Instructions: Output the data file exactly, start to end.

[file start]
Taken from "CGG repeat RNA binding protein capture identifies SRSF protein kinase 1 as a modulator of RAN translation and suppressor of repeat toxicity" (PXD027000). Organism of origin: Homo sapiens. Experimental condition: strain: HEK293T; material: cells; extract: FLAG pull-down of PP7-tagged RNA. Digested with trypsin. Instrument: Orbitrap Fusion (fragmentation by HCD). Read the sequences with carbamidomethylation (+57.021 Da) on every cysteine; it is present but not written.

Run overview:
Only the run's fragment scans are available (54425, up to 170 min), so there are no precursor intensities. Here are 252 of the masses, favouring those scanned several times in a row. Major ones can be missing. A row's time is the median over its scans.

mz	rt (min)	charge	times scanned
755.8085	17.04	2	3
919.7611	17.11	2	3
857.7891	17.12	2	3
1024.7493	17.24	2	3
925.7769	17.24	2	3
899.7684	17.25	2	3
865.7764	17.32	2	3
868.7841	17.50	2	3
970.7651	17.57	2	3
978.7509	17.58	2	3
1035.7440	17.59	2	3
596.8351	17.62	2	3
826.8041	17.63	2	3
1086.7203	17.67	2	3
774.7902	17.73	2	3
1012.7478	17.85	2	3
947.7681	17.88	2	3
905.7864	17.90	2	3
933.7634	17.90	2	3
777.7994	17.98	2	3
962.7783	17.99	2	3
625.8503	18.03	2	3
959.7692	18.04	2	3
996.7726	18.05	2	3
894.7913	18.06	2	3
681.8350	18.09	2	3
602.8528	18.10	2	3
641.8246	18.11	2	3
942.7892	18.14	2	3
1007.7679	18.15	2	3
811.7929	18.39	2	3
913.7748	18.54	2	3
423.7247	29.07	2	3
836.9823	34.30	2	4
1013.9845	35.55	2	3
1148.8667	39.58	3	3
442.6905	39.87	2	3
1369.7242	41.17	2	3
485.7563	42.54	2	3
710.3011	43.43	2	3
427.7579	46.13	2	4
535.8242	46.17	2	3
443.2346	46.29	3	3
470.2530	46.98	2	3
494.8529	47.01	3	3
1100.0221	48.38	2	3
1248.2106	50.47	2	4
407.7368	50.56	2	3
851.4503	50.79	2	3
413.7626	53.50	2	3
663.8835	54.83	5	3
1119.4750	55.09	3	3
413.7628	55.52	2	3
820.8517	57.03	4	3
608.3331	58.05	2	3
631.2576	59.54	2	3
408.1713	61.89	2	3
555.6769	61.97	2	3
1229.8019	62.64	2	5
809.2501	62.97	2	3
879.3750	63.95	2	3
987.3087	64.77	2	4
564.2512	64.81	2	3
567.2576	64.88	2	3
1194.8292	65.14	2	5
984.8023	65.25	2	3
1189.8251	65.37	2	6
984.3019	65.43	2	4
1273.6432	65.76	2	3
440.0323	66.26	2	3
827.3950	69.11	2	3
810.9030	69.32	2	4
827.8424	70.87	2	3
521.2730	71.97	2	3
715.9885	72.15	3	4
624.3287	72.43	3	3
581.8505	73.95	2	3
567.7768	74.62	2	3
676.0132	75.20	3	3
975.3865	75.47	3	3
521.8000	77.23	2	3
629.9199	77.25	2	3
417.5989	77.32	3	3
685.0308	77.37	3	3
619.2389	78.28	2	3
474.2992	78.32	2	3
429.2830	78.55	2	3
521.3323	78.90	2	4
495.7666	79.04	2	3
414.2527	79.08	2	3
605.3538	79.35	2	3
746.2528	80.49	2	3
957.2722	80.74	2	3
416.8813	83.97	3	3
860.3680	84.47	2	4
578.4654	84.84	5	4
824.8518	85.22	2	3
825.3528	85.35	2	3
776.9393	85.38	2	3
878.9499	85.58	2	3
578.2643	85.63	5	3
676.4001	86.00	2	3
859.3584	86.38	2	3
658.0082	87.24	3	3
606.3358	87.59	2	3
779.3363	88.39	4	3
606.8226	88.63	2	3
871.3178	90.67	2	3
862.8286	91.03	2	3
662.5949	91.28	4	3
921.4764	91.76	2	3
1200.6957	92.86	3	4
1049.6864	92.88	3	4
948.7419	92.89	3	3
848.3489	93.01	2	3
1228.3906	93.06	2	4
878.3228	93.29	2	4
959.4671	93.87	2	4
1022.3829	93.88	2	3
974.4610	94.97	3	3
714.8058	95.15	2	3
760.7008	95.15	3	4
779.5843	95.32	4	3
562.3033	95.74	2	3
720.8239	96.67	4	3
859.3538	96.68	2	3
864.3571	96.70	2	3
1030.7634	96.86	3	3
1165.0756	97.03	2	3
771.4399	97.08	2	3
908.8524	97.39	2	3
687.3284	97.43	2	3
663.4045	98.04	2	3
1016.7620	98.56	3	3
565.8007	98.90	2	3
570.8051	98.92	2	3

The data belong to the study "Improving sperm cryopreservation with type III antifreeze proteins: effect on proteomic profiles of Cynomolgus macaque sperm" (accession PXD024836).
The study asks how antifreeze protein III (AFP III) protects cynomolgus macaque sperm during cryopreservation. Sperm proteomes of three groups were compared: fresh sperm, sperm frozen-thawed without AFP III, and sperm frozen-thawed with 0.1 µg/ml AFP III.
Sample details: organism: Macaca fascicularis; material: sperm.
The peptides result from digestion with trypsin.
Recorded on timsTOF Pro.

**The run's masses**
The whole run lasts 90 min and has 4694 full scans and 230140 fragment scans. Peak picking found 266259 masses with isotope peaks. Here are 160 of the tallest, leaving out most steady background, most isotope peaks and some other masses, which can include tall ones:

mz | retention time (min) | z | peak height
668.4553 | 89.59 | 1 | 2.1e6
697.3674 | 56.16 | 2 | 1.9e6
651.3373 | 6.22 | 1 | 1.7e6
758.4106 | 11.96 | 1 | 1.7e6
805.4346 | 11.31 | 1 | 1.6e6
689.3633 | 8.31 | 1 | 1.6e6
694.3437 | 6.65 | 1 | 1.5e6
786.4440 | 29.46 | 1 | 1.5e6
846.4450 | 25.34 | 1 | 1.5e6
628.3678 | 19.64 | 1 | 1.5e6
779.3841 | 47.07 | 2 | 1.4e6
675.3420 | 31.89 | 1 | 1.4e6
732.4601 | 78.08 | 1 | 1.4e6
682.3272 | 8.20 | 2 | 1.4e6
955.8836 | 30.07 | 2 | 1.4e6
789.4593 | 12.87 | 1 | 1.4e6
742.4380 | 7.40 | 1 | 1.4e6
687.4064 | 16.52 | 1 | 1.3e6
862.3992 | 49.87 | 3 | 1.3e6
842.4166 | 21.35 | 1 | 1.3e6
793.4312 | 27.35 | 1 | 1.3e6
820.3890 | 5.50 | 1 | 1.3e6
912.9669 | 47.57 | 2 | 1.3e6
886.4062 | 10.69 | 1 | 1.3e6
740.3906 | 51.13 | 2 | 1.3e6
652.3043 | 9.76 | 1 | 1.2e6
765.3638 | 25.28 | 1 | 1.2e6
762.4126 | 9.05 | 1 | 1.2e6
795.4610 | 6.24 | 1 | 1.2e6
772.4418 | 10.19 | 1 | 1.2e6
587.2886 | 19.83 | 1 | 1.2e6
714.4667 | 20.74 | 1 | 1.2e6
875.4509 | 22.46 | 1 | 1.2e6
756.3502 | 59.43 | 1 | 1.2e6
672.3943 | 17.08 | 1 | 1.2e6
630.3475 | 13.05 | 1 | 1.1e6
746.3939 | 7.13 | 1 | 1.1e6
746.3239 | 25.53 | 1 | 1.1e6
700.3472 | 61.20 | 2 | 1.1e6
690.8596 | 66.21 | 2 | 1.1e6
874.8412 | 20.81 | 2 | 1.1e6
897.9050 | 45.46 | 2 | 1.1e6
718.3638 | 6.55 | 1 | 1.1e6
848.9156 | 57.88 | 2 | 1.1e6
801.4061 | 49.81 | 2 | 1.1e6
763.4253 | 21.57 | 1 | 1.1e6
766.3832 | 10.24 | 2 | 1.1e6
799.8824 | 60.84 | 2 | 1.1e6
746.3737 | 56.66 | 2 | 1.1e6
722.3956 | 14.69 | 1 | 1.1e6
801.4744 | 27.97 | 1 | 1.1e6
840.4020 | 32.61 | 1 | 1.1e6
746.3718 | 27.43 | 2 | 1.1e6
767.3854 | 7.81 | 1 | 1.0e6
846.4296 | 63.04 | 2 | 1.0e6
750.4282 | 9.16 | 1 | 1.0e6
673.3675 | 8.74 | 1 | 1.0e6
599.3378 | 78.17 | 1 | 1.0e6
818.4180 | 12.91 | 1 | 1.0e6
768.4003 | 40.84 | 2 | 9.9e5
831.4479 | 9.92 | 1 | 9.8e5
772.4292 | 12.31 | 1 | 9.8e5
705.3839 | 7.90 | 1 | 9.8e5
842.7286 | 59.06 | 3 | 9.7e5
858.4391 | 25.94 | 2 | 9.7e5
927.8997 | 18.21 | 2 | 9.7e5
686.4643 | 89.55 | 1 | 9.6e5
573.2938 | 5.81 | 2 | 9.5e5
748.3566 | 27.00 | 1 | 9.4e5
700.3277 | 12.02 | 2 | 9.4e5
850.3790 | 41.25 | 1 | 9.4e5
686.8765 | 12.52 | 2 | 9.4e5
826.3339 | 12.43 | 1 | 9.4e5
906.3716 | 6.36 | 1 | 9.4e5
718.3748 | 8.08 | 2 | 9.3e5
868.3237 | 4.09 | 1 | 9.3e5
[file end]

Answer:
Taken from "CGG repeat RNA binding protein capture identifies SRSF protein kinase 1 as a modulator of RAN translation and suppressor of repeat toxicity" (PXD027000). Organism of origin: Homo sapiens. Experimental condition: strain: HEK293T; material: cells; extract: FLAG pull-down of PP7-tagged RNA. Digested with trypsin. Instrument: Orbitrap Fusion (fragmentation by HCD). Read the sequences with carbamidomethylation (+57.021 Da) on every cysteine; it is present but not written.

Run overview:
Only the run's fragment scans are available (54425, up to 170 min), so there are no precursor intensities. Here are 252 of the masses, favouring those scanned several times in a row. Major ones can be missing. A row's time is the median over its scans.

mz	rt (min)	charge	times scanned
755.8085	17.04	2	3
919.7611	17.11	2	3
857.7891	17.12	2	3
1024.7493	17.24	2	3
925.7769	17.24	2	3
899.7684	17.25	2	3
865.7764	17.32	2	3
868.7841	17.50	2	3
970.7651	17.57	2	3
978.7509	17.58	2	3
1035.7440	17.59	2	3
596.8351	17.62	2	3
826.8041	17.63	2	3
1086.7203	17.67	2	3
774.7902	17.73	2	3
1012.7478	17.85	2	3
947.7681	17.88	2	3
905.7864	17.90	2	3
933.7634	17.90	2	3
777.7994	17.98	2	3
962.7783	17.99	2	3
625.8503	18.03	2	3
959.7692	18.04	2	3
996.7726	18.05	2	3
894.7913	18.06	2	3
681.8350	18.09	2	3
602.8528	18.10	2	3
641.8246	18.11	2	3
942.7892	18.14	2	3
1007.7679	18.15	2	3
811.7929	18.39	2	3
913.7748	18.54	2	3
423.7247	29.07	2	3
836.9823	34.30	2	4
1013.9845	35.55	2	3
1148.8667	39.58	3	3
442.6905	39.87	2	3
1369.7242	41.17	2	3
485.7563	42.54	2	3
710.3011	43.43	2	3
427.7579	46.13	2	4
535.8242	46.17	2	3
443.2346	46.29	3	3
470.2530	46.98	2	3
494.8529	47.01	3	3
1100.0221	48.38	2	3
1248.2106	50.47	2	4
407.7368	50.56	2	3
851.4503	50.79	2	3
413.7626	53.50	2	3
663.8835	54.83	5	3
1119.4750	55.09	3	3
413.7628	55.52	2	3
820.8517	57.03	4	3
608.3331	58.05	2	3
631.2576	59.54	2	3
408.1713	61.89	2	3
555.6769	61.97	2	3
1229.8019	62.64	2	5
809.2501	62.97	2	3
879.3750	63.95	2	3
987.3087	64.77	2	4
564.2512	64.81	2	3
567.2576	64.88	2	3
1194.8292	65.14	2	5
984.8023	65.25	2	3
1189.8251	65.37	2	6
984.3019	65.43	2	4
1273.6432	65.76	2	3
440.0323	66.26	2	3
827.3950	69.11	2	3
810.9030	69.32	2	4
827.8424	70.87	2	3
521.2730	71.97	2	3
715.9885	72.15	3	4
624.3287	72.43	3	3
581.8505	73.95	2	3
567.7768	74.62	2	3
676.0132	75.20	3	3
975.3865	75.47	3	3
521.8000	77.23	2	3
629.9199	77.25	2	3
417.5989	77.32	3	3
685.0308	77.37	3	3
619.2389	78.28	2	3
474.2992	78.32	2	3
429.2830	78.55	2	3
521.3323	78.90	2	4
495.7666	79.04	2	3
414.2527	79.08	2	3
605.3538	79.35	2	3
746.2528	80.49	2	3
957.2722	80.74	2	3
416.8813	83.97	3	3
860.3680	84.47	2	4
578.4654	84.84	5	4
824.8518	85.22	2	3
825.3528	85.35	2	3
776.9393	85.38	2	3
878.9499	85.58	2	3
578.2643	85.63	5	3
676.4001	86.00	2	3
859.3584	86.38	2	3
658.0082	87.24	3	3
606.3358	87.59	2	3
779.3363	88.39	4	3
606.8226	88.63	2	3
871.3178	90.67	2	3
862.8286	91.03	2	3
662.5949	91.28	4	3
921.4764	91.76	2	3
1200.6957	92.86	3	4
1049.6864	92.88	3	4
948.7419	92.89	3	3
848.3489	93.01	2	3
1228.3906	93.06	2	4
878.3228	93.29	2	4
959.4671	93.87	2	4
1022.3829	93.88	2	3
974.4610	94.97	3	3
714.8058	95.15	2	3
760.7008	95.15	3	4
779.5843	95.32	4	3
562.3033	95.74	2	3
720.8239	96.67	4	3
859.3538	96.68	2	3
864.3571	96.70	2	3
1030.7634	96.86	3	3
1165.0756	97.03	2	3
771.4399	97.08	2	3
908.8524	97.39	2	3
687.3284	97.43	2	3
663.4045	98.04	2	3
1016.7620	98.56	3	3
565.8007	98.90	2	3
570.8051	98.92	2	3

The data belong to the study "Improving sperm cryopreservation with type III antifreeze proteins: effect on proteomic profiles of Cynomolgus macaque sperm" (accession PXD024836).
The study asks how antifreeze protein III (AFP III) protects cynomolgus macaque sperm during cryopreservation. Sperm proteomes of three groups were compared: fresh sperm, sperm frozen-thawed without AFP III, and sperm frozen-thawed with 0.1 µg/ml AFP III.
Sample details: organism: Macaca fascicularis; material: sperm.
The peptides result from digestion with trypsin.
Recorded on timsTOF Pro.

**The run's masses**
The whole run lasts 90 min and has 4694 full scans and 230140 fragment scans. Peak picking found 266259 masses with isotope peaks. Here are 160 of the tallest, leaving out most steady background, most isotope peaks and some other masses, which can include tall ones:

mz | retention time (min) | z | peak height
668.4553 | 89.59 | 1 | 2.1e6
697.3674 | 56.16 | 2 | 1.9e6
651.3373 | 6.22 | 1 | 1.7e6
758.4106 | 11.96 | 1 | 1.7e6
805.4346 | 11.31 | 1 | 1.6e6
689.3633 | 8.31 | 1 | 1.6e6
694.3437 | 6.65 | 1 | 1.5e6
786.4440 | 29.46 | 1 | 1.5e6
846.4450 | 25.34 | 1 | 1.5e6
628.3678 | 19.64 | 1 | 1.5e6
779.3841 | 47.07 | 2 | 1.4e6
675.3420 | 31.89 | 1 | 1.4e6
732.4601 | 78.08 | 1 | 1.4e6
682.3272 | 8.20 | 2 | 1.4e6
955.8836 | 30.07 | 2 | 1.4e6
789.4593 | 12.87 | 1 | 1.4e6
742.4380 | 7.40 | 1 | 1.4e6
687.4064 | 16.52 | 1 | 1.3e6
862.3992 | 49.87 | 3 | 1.3e6
842.4166 | 21.35 | 1 | 1.3e6
793.4312 | 27.35 | 1 | 1.3e6
820.3890 | 5.50 | 1 | 1.3e6
912.9669 | 47.57 | 2 | 1.3e6
886.4062 | 10.69 | 1 | 1.3e6
740.3906 | 51.13 | 2 | 1.3e6
652.3043 | 9.76 | 1 | 1.2e6
765.3638 | 25.28 | 1 | 1.2e6
762.4126 | 9.05 | 1 | 1.2e6
795.4610 | 6.24 | 1 | 1.2e6
772.4418 | 10.19 | 1 | 1.2e6
587.2886 | 19.83 | 1 | 1.2e6
714.4667 | 20.74 | 1 | 1.2e6
875.4509 | 22.46 | 1 | 1.2e6
756.3502 | 59.43 | 1 | 1.2e6
672.3943 | 17.08 | 1 | 1.2e6
630.3475 | 13.05 | 1 | 1.1e6
746.3939 | 7.13 | 1 | 1.1e6
746.3239 | 25.53 | 1 | 1.1e6
700.3472 | 61.20 | 2 | 1.1e6
690.8596 | 66.21 | 2 | 1.1e6
874.8412 | 20.81 | 2 | 1.1e6
897.9050 | 45.46 | 2 | 1.1e6
718.3638 | 6.55 | 1 | 1.1e6
848.9156 | 57.88 | 2 | 1.1e6
801.4061 | 49.81 | 2 | 1.1e6
763.4253 | 21.57 | 1 | 1.1e6
766.3832 | 10.24 | 2 | 1.1e6
799.8824 | 60.84 | 2 | 1.1e6
746.3737 | 56.66 | 2 | 1.1e6
722.3956 | 14.69 | 1 | 1.1e6
801.4744 | 27.97 | 1 | 1.1e6
840.4020 | 32.61 | 1 | 1.1e6
746.3718 | 27.43 | 2 | 1.1e6
767.3854 | 7.81 | 1 | 1.0e6
846.4296 | 63.04 | 2 | 1.0e6
750.4282 | 9.16 | 1 | 1.0e6
673.3675 | 8.74 | 1 | 1.0e6
599.3378 | 78.17 | 1 | 1.0e6
818.4180 | 12.91 | 1 | 1.0e6
768.4003 | 40.84 | 2 | 9.9e5
831.4479 | 9.92 | 1 | 9.8e5
772.4292 | 12.31 | 1 | 9.8e5
705.3839 | 7.90 | 1 | 9.8e5
842.7286 | 59.06 | 3 | 9.7e5
858.4391 | 25.94 | 2 | 9.7e5
927.8997 | 18.21 | 2 | 9.7e5
686.4643 | 89.55 | 1 | 9.6e5
573.2938 | 5.81 | 2 | 9.5e5
748.3566 | 27.00 | 1 | 9.4e5
700.3277 | 12.02 | 2 | 9.4e5
850.3790 | 41.25 | 1 | 9.4e5
686.8765 | 12.52 | 2 | 9.4e5
826.3339 | 12.43 | 1 | 9.4e5
906.3716 | 6.36 | 1 | 9.4e5
718.3748 | 8.08 | 2 | 9.3e5
868.3237 | 4.09 | 1 | 9.3e5